Little is known about the local environments of magnetic nanoparticles accumulated in tumor tissue. If a passive targeted drug delivery system is used, the nanoparticles may be dispersed in intracellular media whose viscosity η is not constant, but whose η is 1–3 ×10–3 Pa s in aqueous domains while the η = 8×10–2 Pa s in other areas . Surprisingly, there is a report giving the value of η = 1.4 Pa∙s . Nanoparticles used in conjunction with tumor-homing peptides or antibodies for active targeting, however, should be anchored to a cell membrane. Recently, in-situ X-ray diffractometry on a single nanoparticle showed that a nanoparticle anchored to a substrate by an antigen-antibody combination or by a protein can slowly rotate on the time scale of milliseconds to seconds [22,23]. Assuming a kind of Brownian mechanism, η can be nominally estimated to be roughly 100 Pa s. To sum up, the nanoparticles in tumor tissue are, in many cases, rotatable, although the nominal viscosity is highly sensitive to the accumulated state. Therefore, we incorporated rotations into the simulation in the latter part, where values of η of 2×10−3, 8×10−2, 1.4 and 100 Pa∙s were employed as typical examples.
Simulation of Néel relaxation
The orientation probability ρ(e) of the direction of e is given by a Boltzmann factor exp(−U(n, e, H)/kBT) using Eq. (3). As indicated by their values for d ≥ 10 nm in Table 1, ρ(e) at e // n is higher by more than one digit compared with that at e ⊥ n at H = 0. Therefore, the direction of e can be considered to be localized at e1 parallel to the easy axis (or the antiparallel direction e2). In other words, we can simply assume that ρ(e2) = 1 – ρ(e1). In this case, we can use the two-level approximation that considers thermally-activated reversals between the minima via the midway saddle point, e3, at the hard plane. The reversal probability from e1 to e2, υ12, is given by 0.5f0 exp[–(U(n, e3, H) – U(n, e1, H))/kBT], while the backward reversal probability υ21 is 0.5f0·exp[–(U(n, e3, H) – U(n, e2, H))/kBT], where f0 is the attempt frequency of 1010 s–1. In this framework, τN is given by (υ12 + υ21) –1. In this work, the time evolution of ρ(e1) was computed using Δρ(e1) = [υ21ρ(e2) – υ12ρ(e1)]Δt for an AC magnetic field (0, 0, Hac ·sin(2πfm·t)) with various Hac and an f of 50 kHz. The time step Δt was typically 10−4/f s, but was shorter when υ12Δt (or υ21Δt) became large compared with one. At each step, the magnetization M(t) was obtained as NMsV [ρ(e1)e1·(H/H) + ρ(e2)e2·(H/H)]. The higher-order harmonics of M(t) were analyzed using the Fourier series .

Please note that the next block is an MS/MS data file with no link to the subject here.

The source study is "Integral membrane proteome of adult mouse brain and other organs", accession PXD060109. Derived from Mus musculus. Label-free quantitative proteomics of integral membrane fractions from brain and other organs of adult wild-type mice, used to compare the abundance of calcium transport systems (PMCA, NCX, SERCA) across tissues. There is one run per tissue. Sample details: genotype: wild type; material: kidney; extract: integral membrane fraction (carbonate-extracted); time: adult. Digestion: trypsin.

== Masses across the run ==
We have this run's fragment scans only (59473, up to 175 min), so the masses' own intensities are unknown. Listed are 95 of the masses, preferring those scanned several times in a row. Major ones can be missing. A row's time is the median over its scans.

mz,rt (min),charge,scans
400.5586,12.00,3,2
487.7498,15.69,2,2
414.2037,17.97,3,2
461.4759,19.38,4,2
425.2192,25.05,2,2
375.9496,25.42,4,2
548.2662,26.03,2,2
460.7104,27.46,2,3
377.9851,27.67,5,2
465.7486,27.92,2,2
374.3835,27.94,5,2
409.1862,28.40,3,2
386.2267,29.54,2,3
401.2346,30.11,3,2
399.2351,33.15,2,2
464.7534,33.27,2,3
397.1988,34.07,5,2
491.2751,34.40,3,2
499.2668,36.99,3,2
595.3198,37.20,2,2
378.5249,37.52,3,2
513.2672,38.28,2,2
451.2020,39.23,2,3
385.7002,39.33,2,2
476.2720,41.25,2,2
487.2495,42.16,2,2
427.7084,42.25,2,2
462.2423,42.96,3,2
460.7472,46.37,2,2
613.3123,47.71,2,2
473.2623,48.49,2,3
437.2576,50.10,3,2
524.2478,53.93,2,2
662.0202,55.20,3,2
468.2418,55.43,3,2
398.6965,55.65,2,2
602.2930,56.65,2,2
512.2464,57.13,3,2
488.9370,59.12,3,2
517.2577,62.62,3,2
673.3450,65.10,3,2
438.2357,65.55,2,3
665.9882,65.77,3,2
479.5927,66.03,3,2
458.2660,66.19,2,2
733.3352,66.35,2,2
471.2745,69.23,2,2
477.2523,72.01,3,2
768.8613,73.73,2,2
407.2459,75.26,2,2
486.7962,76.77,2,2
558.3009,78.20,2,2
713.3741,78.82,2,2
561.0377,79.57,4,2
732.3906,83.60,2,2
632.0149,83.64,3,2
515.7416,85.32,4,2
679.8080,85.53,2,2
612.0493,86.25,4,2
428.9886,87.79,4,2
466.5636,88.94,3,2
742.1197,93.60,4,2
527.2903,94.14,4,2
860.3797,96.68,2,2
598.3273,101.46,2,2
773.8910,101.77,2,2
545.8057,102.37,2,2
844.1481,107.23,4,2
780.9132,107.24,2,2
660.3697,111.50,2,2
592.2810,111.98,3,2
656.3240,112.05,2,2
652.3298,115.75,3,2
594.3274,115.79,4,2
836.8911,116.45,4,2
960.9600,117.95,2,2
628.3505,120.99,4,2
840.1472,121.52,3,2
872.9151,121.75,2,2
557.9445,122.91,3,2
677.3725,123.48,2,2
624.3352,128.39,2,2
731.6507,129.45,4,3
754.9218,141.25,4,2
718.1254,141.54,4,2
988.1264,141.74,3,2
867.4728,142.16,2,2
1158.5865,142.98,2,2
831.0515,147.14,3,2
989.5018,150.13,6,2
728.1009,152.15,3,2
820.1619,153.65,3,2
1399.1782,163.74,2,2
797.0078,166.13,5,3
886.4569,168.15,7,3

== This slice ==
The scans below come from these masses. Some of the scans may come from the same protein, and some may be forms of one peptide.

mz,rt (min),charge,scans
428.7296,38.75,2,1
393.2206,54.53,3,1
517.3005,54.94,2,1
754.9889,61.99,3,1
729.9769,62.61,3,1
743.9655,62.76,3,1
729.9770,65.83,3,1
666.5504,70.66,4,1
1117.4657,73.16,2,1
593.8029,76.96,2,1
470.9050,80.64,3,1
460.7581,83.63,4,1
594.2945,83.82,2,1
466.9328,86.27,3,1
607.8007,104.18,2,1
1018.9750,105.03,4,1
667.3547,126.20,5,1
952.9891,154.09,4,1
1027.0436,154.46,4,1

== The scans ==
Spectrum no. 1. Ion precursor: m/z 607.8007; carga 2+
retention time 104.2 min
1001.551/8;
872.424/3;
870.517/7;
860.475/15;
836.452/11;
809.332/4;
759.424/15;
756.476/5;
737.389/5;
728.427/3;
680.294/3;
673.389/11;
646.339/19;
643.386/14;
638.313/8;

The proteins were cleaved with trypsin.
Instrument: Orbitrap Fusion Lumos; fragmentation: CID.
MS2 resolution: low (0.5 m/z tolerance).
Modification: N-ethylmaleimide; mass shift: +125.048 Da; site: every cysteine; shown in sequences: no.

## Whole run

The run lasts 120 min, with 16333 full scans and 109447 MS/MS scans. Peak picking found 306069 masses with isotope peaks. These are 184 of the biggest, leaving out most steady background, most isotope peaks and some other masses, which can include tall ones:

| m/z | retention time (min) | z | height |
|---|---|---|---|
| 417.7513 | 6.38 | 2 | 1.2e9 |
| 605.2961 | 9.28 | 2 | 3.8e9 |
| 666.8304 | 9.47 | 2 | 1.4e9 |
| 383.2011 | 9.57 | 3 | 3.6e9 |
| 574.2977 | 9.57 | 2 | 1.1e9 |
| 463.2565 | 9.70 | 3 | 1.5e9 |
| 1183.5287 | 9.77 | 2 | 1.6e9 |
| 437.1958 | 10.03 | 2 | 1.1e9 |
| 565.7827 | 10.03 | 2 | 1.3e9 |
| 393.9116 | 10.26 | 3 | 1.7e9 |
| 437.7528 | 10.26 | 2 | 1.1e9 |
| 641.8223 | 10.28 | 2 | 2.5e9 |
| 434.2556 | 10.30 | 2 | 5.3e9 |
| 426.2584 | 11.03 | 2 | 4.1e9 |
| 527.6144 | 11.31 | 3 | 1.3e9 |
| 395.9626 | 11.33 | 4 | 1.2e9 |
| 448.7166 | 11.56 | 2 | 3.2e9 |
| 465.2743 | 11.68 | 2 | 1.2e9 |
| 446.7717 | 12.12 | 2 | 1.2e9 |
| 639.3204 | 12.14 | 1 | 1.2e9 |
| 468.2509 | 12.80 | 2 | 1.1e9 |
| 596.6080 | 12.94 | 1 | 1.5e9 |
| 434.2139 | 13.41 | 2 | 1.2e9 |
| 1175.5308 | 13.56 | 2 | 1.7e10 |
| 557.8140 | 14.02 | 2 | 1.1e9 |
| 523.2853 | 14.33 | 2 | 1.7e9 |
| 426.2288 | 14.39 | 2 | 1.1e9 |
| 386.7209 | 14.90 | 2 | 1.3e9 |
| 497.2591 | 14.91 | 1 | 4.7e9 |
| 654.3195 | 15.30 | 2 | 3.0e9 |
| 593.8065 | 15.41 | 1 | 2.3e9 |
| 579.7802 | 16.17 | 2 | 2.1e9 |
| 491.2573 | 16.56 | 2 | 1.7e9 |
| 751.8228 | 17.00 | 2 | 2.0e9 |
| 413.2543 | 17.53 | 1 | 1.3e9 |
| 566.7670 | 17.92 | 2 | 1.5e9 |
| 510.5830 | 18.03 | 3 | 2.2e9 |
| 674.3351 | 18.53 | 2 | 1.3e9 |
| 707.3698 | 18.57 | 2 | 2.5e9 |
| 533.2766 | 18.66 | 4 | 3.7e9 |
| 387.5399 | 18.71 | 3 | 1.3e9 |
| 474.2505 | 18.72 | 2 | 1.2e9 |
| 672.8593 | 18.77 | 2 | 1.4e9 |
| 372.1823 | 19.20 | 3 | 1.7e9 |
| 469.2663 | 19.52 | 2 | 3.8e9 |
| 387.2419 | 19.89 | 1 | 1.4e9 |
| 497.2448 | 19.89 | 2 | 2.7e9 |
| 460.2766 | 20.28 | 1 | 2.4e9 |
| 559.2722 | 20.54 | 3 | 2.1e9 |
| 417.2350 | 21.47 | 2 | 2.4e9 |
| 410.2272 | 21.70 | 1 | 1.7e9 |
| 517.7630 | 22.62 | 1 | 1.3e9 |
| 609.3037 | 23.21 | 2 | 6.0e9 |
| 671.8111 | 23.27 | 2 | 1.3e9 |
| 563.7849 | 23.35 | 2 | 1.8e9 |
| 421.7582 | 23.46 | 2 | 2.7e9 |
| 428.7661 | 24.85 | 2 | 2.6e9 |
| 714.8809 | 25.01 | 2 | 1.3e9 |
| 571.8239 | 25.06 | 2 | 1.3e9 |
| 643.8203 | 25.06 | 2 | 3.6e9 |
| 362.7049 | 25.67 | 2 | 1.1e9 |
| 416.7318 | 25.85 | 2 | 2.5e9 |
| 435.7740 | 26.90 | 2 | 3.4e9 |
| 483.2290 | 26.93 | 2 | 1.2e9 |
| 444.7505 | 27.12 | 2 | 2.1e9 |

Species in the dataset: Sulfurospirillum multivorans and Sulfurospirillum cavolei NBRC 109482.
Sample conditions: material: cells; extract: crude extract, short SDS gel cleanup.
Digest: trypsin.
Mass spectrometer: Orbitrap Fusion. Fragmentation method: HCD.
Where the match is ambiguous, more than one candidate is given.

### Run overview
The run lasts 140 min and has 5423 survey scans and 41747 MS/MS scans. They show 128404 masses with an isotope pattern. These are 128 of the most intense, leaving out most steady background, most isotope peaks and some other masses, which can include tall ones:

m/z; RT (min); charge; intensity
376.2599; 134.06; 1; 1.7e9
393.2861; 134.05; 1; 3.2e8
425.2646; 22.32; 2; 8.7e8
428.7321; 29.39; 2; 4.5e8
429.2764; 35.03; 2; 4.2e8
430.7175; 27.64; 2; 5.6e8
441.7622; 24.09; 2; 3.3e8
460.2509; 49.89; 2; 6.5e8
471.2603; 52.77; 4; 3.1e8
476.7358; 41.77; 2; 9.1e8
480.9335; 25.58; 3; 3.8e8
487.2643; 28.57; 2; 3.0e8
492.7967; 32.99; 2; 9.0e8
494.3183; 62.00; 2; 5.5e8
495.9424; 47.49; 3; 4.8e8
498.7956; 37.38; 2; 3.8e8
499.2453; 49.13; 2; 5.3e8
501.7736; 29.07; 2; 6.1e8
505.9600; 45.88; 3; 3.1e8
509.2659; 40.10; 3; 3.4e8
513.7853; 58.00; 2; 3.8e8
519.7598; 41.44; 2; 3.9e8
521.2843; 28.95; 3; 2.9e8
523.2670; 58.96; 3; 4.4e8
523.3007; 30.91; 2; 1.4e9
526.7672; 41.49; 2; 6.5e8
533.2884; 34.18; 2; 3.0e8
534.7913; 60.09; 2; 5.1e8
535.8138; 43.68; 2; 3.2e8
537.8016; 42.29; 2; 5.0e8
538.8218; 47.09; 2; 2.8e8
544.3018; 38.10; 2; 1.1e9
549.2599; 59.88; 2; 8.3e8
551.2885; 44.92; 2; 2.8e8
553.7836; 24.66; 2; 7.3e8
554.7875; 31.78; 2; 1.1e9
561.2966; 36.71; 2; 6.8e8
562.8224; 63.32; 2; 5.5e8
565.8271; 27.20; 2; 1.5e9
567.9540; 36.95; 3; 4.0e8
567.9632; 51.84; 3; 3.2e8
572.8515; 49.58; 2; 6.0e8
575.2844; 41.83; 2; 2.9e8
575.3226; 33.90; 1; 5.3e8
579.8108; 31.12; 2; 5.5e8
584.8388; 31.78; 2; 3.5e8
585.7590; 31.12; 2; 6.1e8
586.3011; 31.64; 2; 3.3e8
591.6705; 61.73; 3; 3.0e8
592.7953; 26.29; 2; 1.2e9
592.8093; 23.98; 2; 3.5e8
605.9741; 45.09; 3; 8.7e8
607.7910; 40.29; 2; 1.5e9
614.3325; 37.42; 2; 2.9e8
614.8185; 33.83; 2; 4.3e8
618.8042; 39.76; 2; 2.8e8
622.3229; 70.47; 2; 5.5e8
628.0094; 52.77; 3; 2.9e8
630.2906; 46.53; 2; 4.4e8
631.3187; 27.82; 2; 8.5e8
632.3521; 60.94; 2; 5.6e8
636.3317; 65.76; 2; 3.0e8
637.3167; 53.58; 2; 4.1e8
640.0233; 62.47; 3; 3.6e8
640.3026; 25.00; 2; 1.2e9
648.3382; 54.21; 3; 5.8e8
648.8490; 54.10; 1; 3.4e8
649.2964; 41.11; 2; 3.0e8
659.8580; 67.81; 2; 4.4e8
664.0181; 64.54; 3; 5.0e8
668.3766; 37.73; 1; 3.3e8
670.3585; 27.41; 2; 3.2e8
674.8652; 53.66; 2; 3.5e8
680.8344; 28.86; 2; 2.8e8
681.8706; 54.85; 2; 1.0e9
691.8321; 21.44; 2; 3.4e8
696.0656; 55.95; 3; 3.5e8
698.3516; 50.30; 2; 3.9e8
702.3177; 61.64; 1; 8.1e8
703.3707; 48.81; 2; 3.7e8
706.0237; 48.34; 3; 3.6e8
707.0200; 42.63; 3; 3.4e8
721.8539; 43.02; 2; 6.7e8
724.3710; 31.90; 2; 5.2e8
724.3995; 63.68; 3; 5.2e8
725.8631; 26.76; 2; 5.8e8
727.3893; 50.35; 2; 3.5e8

Simulation of Brownian relaxation
In this study, we simulated rotations of magnetite nanoparticles smaller than d = 13 nm, where f was again set at 50 kHz. For these nanoparticles, τN was shorter than 26 ns, while the switching of the field occurred at every 10 μs at f = 50 kHz. In other words, ρ(e) can be regarded to be always equilibrated in U, although the Zeeman energy varies slowly. In this case , the magnetic torque on the easy axis Tr is given by the average, (4) where Ωe is the solid angle of e. On the other hand, the frictional torque is expressed as πηdH3∙ω using the assumption of Newtonian fluid for simplicity, where dH is the hydrodynamic diameter of the nanoparticles including surface modification layers and ω is the angular velocity of rotation. In this simulation, dH was assumed to be 30 nm. If the inertia of the nanoparticles is negligible, the torques balance each other as follows: (5) (6) (7) where λ(t) is the Brownian random torque, i and j indicate the Cartesian vector components, δij is the Kronecker delta and δ(t1 – t2) is the Dirac delta function. Using these equations, the time evolution of n(t) was computed by the following steps: (i) ρ(e(t)) was calculated by the Boltzmann factor for U(n, e, H) with the latest n(t) and H(t), (ii) Tr was computed by substituting ρ(e(t)) into Equation (4), (iii) ω was calculated by substituting Tr into Equation (5), and (iv) n(t) was finally replaced by n(t +Δt) = n(t) + [ω(t) × n(t)]Δt, where the time step Δt was 2×10–4/f = 4 ns. At each step, the magnetization M(t) was obtained as . The higher-order harmonics of M(t) were analyzed as stated above.
In this study, the scanning of the field-free point was roughly classified into the longitudinal scan and the transversal scan, where the history of the magnetic field in the former case (history I) was modeled as (0, 0, H0) at—∞ < t < 0 and (0, 0, Hac·sin(2πf·t)) at t > 0, while the history in the latter case (history II) was (H0, 0, 0) at -∞ < t < 0 and (0, 0, Hac·sin(2πf·t)) at t > 0. The magnitude of a DC bias magnetic field H0 was set at 100 kA/m, considering the magnetic field required for saturation in Fig. 4 (A), while Hac was at 10 kA/m. Because of the sufficiently long period in H0, the system could be considered to be equilibrated well at t = 0, and the distribution of n(t = 0) and e(t = 0) should be independent of η. For this reason, the rotations of 18000 nanoparticles in an aqueous phase with η of 2×10−3 Pa s were simulated in H0 beforehand, and their steady state was employed as the common initial state of the main simulations for the behavior in the field-free point in various viscous media with η values of 2×10−3, 8×10−2, 1.4 and 100 Pa s at t > 0.
Conceived and designed the experiments: HM BJ. Performed the experiments: HM. Analyzed the data: HM. Contributed reagents/materials/analysis tools: HM. Wrote the paper: HM BJ.